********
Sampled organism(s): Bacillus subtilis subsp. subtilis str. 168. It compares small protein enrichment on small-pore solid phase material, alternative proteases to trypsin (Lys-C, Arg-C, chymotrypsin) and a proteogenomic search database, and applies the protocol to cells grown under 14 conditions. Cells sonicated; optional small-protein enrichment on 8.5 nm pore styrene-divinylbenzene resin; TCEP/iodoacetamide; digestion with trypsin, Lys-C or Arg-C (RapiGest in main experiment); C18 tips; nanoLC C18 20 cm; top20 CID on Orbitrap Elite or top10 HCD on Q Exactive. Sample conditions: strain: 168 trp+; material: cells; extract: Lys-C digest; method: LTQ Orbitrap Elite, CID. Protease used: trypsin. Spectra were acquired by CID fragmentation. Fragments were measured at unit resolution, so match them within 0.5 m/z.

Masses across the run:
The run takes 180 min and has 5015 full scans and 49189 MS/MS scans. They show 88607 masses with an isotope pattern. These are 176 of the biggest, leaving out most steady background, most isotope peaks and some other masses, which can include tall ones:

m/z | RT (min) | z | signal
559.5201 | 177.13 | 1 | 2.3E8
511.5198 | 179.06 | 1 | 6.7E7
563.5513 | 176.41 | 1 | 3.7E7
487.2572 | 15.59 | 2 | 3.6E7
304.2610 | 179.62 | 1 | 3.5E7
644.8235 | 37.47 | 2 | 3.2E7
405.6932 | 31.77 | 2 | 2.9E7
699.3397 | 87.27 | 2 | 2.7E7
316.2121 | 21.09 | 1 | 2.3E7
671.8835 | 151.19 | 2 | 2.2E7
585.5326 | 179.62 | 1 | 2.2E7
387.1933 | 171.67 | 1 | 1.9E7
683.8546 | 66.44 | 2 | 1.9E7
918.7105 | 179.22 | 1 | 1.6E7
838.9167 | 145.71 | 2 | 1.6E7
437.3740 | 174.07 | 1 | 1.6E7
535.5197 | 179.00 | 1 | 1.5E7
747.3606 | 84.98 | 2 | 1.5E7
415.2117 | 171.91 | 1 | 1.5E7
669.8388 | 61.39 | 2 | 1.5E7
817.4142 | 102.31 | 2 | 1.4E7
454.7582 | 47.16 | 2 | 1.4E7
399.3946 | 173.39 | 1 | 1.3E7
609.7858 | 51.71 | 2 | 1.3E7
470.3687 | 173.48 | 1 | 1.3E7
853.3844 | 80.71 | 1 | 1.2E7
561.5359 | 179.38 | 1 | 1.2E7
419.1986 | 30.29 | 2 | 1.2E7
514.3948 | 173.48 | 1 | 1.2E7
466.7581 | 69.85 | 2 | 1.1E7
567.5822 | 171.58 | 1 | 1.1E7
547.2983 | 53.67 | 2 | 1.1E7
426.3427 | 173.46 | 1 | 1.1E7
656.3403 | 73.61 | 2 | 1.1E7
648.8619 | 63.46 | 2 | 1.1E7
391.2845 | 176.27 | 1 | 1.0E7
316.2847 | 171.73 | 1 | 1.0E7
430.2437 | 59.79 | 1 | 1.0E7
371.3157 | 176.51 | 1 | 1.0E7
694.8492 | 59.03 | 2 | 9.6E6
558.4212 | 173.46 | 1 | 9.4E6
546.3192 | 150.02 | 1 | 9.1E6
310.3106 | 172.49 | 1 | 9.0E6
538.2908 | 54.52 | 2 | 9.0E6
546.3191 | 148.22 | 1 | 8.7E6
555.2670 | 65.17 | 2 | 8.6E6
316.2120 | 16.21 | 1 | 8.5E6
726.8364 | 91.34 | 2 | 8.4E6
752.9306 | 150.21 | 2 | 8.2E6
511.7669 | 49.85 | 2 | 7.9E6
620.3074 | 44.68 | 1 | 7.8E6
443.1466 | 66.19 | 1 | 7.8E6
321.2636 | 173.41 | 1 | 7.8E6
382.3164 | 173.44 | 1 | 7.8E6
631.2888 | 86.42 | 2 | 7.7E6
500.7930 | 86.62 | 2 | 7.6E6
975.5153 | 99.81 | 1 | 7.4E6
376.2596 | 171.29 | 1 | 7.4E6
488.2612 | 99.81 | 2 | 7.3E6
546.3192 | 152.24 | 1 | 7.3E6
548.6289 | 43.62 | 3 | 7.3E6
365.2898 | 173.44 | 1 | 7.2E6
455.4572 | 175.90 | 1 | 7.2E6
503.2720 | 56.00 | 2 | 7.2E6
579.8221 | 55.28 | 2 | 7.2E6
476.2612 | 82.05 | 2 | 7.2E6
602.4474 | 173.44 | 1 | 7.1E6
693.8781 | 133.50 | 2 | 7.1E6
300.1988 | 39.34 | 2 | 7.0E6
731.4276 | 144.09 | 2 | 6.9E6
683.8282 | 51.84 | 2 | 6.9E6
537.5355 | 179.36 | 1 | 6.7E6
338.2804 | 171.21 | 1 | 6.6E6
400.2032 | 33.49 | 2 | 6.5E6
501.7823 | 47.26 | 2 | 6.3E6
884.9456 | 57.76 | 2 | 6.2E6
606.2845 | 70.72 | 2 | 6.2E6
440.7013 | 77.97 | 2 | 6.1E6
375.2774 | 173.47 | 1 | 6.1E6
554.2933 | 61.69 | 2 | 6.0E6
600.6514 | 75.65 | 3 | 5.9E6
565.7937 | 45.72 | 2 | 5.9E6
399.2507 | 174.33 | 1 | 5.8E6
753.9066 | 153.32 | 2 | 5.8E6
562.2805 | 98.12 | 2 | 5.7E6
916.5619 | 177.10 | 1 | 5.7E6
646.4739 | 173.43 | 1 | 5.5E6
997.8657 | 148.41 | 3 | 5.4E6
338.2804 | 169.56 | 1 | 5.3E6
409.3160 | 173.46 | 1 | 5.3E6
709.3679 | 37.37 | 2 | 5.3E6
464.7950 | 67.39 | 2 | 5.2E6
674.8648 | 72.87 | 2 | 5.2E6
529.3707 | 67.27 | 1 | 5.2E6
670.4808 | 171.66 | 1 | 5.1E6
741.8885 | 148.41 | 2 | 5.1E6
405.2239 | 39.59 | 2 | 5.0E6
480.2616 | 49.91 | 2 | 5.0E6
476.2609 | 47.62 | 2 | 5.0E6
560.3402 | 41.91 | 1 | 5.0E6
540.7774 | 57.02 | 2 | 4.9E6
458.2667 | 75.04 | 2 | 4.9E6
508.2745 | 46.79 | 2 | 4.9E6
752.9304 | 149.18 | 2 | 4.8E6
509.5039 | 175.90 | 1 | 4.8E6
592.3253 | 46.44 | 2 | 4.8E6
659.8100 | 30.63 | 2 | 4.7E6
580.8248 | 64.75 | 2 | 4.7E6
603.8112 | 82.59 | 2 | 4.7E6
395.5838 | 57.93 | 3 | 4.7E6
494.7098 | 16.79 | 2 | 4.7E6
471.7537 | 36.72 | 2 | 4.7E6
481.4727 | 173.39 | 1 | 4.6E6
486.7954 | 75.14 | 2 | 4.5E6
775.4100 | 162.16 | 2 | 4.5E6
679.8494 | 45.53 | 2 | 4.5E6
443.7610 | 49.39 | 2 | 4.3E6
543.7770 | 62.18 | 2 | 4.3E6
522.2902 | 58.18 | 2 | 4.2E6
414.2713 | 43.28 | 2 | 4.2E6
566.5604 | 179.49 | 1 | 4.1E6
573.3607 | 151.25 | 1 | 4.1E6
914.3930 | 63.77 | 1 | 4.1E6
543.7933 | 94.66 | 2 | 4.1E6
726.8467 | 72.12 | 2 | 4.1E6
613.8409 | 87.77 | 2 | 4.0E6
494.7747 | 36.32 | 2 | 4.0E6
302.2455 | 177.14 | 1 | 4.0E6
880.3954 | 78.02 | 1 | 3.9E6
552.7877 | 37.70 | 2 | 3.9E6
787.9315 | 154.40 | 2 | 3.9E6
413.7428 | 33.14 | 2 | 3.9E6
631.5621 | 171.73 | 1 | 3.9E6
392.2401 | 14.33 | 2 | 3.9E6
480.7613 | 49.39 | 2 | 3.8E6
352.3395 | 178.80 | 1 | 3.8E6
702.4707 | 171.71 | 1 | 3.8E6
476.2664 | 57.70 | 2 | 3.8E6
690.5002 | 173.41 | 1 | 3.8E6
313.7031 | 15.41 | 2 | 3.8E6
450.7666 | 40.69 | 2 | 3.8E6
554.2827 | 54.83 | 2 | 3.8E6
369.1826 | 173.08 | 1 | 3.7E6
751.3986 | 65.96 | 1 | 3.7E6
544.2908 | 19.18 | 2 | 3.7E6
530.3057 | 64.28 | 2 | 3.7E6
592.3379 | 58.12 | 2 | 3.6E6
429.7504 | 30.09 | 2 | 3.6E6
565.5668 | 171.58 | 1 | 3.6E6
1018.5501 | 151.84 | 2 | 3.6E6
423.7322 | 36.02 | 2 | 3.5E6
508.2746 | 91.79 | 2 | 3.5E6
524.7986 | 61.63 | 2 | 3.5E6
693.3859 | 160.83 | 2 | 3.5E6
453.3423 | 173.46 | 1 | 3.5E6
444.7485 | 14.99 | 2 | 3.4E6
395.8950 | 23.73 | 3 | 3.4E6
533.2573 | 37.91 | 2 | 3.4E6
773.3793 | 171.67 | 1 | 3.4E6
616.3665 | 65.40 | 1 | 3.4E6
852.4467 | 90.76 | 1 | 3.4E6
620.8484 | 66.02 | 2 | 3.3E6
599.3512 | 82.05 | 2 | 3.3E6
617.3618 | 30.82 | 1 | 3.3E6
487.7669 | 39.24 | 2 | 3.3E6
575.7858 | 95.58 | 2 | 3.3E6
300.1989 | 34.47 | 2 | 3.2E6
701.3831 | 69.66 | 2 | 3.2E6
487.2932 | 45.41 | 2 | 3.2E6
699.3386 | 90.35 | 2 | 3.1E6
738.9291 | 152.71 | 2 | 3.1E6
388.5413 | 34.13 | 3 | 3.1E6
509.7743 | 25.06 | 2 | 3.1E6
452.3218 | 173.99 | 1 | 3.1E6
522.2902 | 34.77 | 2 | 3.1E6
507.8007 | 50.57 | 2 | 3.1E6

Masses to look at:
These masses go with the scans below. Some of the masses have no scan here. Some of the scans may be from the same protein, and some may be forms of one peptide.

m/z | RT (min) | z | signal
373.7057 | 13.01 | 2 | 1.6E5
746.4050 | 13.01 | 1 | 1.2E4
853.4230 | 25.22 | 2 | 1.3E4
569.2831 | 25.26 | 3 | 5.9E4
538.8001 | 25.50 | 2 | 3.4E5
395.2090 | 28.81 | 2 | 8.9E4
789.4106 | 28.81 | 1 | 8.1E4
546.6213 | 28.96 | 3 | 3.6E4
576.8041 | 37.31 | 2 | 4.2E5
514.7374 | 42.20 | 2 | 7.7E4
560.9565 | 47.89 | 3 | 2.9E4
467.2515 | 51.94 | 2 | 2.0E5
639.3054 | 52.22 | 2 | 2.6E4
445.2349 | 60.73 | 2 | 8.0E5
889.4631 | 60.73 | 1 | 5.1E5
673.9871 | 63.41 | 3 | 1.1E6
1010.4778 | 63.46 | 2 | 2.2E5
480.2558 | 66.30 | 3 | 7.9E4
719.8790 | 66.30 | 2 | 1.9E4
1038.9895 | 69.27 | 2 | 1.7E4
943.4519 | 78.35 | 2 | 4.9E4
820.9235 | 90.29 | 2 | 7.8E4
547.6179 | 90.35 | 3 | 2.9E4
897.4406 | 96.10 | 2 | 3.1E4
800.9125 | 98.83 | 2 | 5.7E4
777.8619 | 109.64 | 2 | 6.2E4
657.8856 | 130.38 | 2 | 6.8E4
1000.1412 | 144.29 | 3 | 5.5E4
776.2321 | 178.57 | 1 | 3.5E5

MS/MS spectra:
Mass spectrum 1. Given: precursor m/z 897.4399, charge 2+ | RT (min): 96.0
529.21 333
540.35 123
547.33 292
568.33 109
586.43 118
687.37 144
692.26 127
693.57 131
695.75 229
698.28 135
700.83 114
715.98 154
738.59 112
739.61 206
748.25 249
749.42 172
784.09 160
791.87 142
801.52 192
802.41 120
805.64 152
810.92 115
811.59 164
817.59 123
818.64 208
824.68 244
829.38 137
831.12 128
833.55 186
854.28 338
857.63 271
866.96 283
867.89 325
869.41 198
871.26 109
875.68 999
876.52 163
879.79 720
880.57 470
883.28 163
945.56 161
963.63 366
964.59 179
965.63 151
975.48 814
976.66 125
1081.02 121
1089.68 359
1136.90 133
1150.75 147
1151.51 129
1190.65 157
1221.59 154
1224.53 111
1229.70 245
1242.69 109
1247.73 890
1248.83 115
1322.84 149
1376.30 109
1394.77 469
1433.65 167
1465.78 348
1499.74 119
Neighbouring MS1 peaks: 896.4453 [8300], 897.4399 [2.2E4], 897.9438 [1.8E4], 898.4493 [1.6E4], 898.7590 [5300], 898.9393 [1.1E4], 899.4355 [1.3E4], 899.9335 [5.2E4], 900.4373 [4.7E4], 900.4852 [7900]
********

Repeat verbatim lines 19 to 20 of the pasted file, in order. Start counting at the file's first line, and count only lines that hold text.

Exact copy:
838.9167 | 145.71 | 2 | 1.6E7
437.3740 | 174.07 | 1 | 1.6E7